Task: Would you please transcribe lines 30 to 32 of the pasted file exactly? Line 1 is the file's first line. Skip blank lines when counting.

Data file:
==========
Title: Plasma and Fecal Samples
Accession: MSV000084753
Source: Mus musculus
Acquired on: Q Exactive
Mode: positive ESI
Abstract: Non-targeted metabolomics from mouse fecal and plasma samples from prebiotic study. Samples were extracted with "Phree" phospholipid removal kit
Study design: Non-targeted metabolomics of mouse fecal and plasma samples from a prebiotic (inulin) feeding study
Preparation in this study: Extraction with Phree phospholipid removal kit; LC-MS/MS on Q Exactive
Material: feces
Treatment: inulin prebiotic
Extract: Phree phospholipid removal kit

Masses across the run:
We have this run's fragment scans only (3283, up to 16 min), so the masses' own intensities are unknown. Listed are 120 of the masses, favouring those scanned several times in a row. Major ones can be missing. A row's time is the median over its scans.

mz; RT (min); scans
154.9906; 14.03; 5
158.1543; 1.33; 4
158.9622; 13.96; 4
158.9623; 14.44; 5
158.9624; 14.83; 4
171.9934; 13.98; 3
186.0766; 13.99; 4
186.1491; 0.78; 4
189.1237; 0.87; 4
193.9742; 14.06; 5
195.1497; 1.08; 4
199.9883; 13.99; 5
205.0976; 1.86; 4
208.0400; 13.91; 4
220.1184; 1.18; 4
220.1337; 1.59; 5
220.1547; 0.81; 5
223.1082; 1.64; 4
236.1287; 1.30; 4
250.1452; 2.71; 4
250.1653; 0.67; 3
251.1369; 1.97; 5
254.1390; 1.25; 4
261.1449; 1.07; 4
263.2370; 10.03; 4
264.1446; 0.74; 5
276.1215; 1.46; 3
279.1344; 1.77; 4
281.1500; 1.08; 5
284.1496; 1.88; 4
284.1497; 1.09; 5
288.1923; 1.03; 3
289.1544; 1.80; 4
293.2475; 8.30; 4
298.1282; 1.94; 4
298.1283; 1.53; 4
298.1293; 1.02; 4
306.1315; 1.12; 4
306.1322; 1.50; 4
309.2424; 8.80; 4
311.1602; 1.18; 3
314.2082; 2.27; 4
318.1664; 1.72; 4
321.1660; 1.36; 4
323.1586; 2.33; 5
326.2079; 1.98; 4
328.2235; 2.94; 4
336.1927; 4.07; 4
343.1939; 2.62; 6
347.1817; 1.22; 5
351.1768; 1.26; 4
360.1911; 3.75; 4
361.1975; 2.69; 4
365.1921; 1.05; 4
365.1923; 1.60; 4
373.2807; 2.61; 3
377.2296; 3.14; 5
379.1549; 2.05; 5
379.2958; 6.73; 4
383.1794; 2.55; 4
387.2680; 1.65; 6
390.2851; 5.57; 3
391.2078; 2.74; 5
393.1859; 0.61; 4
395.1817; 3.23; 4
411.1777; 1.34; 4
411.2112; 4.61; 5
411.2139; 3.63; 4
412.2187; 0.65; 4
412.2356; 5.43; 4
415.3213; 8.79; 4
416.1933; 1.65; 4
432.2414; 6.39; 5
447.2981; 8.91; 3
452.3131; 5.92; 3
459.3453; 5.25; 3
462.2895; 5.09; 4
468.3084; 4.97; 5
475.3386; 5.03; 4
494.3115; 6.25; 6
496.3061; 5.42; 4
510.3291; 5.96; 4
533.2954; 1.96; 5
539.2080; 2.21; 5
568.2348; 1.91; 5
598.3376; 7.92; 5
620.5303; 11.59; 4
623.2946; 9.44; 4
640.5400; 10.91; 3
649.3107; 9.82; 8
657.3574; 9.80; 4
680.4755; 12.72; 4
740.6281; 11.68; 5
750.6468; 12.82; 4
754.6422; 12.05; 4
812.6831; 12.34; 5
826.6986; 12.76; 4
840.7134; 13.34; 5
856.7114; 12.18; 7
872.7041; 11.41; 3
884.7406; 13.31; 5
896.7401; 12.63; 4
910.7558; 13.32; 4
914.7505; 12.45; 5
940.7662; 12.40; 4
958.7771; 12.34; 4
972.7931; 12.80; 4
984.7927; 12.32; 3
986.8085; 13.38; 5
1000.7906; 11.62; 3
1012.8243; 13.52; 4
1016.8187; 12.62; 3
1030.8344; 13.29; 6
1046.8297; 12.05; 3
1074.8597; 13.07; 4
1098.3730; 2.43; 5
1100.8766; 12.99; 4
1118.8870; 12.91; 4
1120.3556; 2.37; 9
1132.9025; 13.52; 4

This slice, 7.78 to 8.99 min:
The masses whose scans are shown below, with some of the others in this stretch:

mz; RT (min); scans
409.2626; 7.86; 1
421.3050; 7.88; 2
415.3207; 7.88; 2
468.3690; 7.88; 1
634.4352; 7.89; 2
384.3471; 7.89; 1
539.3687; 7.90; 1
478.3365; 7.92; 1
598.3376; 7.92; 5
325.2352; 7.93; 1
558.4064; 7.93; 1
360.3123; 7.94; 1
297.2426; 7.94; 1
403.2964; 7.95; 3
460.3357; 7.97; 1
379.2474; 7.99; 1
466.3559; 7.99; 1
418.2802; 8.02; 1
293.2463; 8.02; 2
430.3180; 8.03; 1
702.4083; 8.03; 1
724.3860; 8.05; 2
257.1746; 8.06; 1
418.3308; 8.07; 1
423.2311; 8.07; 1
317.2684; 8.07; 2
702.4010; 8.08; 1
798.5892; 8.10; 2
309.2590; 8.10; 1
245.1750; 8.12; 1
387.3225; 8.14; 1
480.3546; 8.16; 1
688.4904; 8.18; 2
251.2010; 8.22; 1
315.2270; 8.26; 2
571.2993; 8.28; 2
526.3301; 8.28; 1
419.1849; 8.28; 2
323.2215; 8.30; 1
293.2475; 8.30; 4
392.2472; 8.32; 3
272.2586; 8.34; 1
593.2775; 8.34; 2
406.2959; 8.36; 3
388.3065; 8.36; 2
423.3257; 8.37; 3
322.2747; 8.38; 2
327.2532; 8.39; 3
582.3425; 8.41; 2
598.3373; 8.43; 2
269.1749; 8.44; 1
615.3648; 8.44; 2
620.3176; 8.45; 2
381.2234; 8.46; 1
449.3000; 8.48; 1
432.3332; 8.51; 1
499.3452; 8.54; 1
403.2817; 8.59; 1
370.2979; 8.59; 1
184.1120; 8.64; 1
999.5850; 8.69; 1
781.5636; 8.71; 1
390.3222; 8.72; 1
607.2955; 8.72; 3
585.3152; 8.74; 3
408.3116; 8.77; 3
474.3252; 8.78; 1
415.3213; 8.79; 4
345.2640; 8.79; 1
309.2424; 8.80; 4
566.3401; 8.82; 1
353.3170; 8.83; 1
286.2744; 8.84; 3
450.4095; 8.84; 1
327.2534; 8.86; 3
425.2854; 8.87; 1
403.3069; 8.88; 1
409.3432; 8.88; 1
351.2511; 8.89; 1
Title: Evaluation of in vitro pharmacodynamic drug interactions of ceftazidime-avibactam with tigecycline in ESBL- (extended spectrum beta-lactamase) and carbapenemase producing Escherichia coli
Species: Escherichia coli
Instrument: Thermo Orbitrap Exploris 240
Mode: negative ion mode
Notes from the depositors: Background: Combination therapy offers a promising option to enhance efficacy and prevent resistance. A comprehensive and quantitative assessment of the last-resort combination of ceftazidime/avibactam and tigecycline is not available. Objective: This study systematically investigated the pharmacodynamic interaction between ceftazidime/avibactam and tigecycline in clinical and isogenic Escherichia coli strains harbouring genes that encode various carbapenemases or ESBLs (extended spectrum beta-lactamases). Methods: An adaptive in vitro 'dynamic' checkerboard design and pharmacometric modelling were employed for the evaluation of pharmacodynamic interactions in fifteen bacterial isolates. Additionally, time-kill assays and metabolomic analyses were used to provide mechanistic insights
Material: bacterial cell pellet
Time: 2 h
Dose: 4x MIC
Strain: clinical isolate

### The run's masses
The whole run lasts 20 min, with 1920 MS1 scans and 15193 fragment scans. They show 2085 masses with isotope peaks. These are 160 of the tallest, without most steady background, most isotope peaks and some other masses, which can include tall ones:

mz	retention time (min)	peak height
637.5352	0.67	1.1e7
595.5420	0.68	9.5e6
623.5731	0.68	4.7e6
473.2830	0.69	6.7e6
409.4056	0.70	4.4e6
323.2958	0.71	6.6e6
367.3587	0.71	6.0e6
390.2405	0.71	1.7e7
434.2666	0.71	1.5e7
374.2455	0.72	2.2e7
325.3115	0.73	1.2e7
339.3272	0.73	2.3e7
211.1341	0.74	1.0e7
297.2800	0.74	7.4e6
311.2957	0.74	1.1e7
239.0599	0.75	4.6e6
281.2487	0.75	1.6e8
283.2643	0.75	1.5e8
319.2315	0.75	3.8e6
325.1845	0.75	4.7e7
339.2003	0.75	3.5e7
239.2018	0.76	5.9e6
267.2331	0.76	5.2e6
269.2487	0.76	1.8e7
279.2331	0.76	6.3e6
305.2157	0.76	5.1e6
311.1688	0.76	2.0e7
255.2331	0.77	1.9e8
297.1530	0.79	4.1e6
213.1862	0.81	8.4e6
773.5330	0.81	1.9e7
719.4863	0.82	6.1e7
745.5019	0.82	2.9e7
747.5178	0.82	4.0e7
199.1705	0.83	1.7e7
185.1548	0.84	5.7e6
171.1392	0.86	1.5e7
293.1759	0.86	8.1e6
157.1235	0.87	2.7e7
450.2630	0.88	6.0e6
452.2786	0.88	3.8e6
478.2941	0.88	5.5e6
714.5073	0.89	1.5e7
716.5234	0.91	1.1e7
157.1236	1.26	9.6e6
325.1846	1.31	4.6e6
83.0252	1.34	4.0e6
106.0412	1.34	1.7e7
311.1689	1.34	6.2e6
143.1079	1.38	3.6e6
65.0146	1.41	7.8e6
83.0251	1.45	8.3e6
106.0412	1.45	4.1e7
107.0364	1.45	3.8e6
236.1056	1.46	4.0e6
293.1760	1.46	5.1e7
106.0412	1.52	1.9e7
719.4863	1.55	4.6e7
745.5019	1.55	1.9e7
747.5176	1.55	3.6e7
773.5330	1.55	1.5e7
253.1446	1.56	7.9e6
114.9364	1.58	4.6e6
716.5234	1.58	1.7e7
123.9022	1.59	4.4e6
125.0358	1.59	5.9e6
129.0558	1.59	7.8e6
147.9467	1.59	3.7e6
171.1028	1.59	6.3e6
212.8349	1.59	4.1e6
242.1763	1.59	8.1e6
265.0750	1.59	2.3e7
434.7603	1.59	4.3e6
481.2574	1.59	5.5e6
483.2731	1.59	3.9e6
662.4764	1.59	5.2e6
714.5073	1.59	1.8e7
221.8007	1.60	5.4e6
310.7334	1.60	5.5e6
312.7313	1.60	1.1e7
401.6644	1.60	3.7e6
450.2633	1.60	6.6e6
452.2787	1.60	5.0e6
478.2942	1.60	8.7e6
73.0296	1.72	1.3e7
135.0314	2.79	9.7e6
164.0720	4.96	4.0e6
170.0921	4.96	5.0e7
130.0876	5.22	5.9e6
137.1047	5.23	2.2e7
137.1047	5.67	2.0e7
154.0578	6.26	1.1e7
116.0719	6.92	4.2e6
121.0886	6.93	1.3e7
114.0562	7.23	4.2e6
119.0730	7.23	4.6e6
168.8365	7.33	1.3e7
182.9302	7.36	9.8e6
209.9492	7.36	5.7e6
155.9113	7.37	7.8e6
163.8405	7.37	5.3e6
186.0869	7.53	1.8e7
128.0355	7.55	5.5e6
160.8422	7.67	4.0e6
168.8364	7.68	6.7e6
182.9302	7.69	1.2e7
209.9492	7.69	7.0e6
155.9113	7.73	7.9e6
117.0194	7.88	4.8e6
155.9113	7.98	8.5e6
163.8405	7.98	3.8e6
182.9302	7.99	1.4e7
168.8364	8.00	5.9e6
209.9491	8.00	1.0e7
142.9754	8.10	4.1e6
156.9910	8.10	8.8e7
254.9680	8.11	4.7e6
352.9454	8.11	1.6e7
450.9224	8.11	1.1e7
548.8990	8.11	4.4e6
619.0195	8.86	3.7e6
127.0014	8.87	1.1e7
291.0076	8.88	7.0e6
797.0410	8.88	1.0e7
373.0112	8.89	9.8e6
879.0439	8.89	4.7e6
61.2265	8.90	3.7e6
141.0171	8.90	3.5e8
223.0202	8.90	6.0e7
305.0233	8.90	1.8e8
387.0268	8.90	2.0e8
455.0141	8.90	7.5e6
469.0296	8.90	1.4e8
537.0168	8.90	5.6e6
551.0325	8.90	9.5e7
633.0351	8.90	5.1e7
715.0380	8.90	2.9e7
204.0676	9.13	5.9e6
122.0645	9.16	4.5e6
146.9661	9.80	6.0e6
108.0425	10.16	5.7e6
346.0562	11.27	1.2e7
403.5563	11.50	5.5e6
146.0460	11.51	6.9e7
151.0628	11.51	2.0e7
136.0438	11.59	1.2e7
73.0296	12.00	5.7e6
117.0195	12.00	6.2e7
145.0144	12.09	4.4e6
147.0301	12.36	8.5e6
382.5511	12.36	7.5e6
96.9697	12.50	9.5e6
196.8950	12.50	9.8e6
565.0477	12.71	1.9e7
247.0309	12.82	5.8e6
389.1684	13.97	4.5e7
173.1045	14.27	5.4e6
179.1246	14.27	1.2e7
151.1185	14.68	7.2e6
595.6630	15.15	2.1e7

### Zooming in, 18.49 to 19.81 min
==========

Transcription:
220.1337; 1.59; 5
220.1547; 0.81; 5
223.1082; 1.64; 4